Nassim Nicholas Taleb’s phenomenal international bestseller The Black Swan: The Impact of the Highly Improbable shows us how to stop trying to predict everything – and take advantage of uncertainty. What have the invention of the wheel, Pompeii, the Wall Street Crash, Harry Potter and the internet got in common? Why are all forecasters con-artists? What can Catherine the Great’s lovers tell us about probability? Why should you never run for a train or read a newspaper? This book is all about Black Swans: the random events that underlie our lives, from bestsellers to world disasters. Their impact is huge; they’re impossible to predict; yet after they happen we always try to rationalize them. ‘Taleb is a bouncy and even exhilarating guide … I came to relish what he said, and even develop a sneaking affection for him as a person’ Will Self, Independent on Sunday ‘He leaps like some superhero of the mind’ Boyd Tonkin, Independent ‘Funny, quirky and thought-provoking … confirms his status as a guru for every would-be Damien Hirst, George Soros and aspirant despot’ John Cornwell, Sunday Times ‘Idiosyncratically brilliant’ Niall Ferguson, Sunday Telegraph ‘Great fun … brash, stubborn, entertaining, opinionated, curious, cajoling’ Stephen J. Dubner, Co-Author of Freakonomics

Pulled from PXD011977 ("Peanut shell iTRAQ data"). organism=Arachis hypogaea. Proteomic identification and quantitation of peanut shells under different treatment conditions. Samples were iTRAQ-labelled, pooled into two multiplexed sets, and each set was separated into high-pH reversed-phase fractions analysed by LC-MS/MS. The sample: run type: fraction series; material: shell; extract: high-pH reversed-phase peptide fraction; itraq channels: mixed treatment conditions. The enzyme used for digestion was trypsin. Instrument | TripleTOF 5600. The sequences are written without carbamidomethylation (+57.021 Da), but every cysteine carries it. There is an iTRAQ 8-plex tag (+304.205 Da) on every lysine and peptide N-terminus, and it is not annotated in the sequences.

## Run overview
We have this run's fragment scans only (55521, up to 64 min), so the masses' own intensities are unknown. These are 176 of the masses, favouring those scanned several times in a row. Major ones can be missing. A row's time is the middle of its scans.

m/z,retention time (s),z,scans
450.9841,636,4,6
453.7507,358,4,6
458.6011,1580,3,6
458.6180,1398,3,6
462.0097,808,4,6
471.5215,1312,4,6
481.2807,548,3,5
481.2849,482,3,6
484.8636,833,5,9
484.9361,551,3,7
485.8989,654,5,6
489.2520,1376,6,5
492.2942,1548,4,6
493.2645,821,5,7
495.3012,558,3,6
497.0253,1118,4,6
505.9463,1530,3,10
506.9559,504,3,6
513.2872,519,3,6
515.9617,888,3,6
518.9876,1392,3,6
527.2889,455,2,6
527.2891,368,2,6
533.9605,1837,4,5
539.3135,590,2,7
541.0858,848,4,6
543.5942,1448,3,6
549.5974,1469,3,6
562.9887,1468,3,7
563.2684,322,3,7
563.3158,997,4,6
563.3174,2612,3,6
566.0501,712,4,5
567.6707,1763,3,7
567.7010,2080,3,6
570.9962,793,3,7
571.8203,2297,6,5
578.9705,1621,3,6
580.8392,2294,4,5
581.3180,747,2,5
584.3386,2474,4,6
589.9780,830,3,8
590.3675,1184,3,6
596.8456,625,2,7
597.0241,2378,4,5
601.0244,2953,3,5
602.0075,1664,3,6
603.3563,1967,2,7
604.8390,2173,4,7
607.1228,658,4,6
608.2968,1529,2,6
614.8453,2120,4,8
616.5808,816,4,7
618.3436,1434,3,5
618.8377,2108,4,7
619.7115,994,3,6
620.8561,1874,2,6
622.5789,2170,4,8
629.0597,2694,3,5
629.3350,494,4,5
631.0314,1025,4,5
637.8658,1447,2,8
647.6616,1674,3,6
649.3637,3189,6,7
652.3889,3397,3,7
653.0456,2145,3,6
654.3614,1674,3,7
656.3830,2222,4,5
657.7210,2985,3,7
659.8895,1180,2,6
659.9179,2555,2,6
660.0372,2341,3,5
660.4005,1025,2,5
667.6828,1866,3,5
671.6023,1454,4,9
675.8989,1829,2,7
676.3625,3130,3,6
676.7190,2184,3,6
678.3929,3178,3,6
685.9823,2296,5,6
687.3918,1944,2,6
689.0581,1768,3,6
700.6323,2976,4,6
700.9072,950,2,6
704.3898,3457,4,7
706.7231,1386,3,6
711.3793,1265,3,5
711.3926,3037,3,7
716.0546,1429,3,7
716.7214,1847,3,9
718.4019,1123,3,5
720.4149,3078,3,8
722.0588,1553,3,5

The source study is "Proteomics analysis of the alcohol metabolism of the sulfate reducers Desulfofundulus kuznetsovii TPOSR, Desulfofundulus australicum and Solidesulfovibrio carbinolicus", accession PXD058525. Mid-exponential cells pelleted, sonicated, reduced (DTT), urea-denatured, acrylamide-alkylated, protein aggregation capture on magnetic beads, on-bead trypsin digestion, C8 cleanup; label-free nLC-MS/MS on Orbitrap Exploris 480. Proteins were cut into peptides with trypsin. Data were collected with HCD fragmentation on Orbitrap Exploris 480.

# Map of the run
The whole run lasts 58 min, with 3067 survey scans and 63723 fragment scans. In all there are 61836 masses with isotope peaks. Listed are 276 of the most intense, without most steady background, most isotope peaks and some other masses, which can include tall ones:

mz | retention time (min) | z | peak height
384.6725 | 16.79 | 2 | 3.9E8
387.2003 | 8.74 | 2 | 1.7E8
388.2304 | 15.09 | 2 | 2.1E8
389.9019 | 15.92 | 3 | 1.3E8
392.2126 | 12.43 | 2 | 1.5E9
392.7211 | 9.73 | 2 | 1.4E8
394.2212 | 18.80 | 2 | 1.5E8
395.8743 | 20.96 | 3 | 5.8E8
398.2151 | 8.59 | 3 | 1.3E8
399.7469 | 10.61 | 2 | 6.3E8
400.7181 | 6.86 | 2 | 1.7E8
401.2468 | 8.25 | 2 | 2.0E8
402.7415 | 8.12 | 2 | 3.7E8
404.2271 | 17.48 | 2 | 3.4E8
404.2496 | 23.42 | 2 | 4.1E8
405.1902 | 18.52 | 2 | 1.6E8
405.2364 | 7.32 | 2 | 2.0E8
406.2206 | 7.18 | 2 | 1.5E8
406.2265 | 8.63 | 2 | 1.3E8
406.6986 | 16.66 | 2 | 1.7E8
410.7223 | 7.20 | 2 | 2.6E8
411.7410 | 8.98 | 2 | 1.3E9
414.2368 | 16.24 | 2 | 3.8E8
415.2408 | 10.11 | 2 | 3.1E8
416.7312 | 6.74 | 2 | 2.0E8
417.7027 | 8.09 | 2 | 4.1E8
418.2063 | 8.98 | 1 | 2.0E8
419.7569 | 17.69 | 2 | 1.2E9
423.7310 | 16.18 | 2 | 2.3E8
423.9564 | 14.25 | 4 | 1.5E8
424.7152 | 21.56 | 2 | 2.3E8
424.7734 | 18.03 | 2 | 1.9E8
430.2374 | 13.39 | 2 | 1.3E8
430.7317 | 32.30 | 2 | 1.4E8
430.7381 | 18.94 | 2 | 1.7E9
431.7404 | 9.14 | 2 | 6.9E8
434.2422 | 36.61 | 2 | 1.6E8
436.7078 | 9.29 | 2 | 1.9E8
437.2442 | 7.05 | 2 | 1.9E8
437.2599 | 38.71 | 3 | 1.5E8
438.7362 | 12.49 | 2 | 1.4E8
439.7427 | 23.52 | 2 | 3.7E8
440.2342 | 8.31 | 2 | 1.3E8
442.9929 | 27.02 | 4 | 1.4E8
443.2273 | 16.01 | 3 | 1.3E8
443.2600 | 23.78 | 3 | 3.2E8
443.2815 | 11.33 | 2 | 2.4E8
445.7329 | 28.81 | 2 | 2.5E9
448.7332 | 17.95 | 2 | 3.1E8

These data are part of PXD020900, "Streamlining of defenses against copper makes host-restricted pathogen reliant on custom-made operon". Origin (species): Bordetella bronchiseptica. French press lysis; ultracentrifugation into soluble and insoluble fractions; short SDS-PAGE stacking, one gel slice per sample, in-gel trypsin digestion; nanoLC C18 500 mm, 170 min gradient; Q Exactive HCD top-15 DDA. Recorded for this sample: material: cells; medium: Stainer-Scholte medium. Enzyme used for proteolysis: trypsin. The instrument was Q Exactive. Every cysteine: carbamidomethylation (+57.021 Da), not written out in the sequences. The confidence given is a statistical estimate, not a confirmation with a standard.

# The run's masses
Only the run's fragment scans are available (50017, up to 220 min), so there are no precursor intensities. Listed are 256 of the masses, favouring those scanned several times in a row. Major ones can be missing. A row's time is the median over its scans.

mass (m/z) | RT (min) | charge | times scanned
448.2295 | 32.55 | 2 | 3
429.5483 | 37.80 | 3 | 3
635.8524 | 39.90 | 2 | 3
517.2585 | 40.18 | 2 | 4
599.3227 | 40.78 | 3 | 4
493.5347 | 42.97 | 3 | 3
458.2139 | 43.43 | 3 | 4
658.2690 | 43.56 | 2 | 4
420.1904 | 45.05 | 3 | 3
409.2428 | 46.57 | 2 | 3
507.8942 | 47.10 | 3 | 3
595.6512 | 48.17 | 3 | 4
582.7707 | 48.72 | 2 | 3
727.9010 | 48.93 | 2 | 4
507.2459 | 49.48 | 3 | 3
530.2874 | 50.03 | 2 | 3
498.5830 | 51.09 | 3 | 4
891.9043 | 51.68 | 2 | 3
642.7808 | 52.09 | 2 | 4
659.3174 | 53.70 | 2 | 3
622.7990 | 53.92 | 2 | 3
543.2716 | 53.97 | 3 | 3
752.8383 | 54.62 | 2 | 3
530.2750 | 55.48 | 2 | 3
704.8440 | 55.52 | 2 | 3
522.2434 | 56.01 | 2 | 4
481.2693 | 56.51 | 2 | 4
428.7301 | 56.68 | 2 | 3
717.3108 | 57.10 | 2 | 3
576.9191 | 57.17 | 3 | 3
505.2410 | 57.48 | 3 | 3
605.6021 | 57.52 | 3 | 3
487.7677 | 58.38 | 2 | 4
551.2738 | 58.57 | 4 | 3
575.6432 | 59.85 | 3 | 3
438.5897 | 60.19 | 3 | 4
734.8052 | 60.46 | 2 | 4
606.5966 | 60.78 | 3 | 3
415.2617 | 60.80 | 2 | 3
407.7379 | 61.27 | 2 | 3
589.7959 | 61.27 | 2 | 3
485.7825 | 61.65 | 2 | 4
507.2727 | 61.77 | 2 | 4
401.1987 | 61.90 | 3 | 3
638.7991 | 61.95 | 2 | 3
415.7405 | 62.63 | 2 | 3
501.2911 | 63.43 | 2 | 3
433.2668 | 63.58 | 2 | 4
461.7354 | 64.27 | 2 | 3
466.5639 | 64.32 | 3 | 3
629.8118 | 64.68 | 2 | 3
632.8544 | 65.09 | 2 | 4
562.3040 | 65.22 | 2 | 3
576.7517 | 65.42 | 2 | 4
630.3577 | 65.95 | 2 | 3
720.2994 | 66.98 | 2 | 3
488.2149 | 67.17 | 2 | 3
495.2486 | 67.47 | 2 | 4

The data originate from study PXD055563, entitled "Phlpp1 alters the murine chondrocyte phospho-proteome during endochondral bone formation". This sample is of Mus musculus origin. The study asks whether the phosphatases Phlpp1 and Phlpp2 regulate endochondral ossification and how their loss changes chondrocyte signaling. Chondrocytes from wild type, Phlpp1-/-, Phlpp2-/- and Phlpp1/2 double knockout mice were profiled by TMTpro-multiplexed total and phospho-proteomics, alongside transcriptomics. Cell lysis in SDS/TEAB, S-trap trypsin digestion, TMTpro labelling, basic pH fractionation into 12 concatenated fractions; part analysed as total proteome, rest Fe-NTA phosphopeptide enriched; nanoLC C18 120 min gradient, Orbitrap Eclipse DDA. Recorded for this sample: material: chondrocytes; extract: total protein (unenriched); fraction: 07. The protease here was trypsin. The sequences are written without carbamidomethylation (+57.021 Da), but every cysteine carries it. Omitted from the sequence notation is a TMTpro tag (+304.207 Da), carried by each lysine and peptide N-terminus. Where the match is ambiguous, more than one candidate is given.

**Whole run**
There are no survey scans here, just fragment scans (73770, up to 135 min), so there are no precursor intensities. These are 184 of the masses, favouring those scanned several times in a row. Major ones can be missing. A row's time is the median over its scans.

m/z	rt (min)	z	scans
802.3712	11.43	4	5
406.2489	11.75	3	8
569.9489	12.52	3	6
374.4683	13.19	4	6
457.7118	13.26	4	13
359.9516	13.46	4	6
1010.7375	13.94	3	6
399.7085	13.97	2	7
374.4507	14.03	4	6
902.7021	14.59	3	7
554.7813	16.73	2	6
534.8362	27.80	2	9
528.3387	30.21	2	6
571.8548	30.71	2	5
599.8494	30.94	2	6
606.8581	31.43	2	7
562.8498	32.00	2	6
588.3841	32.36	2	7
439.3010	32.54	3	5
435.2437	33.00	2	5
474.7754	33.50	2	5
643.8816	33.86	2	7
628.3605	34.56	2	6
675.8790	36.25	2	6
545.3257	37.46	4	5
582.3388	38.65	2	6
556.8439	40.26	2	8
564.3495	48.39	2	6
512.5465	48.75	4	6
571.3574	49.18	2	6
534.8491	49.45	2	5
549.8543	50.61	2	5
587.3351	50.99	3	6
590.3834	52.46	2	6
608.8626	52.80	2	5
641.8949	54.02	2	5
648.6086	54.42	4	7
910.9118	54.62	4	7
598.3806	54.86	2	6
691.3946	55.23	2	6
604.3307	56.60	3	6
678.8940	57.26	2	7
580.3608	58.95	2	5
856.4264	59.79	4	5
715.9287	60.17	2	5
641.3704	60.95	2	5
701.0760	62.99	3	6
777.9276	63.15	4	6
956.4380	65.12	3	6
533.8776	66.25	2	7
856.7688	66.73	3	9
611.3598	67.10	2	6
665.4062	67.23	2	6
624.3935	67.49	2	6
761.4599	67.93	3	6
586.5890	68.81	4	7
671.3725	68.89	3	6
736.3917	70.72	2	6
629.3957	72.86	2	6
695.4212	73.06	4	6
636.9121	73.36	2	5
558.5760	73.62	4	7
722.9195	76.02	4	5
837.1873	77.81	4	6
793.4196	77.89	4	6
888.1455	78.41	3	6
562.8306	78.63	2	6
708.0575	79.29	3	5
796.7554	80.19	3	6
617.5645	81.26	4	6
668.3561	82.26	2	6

The Black Swan : The Impact of the Highly Improbable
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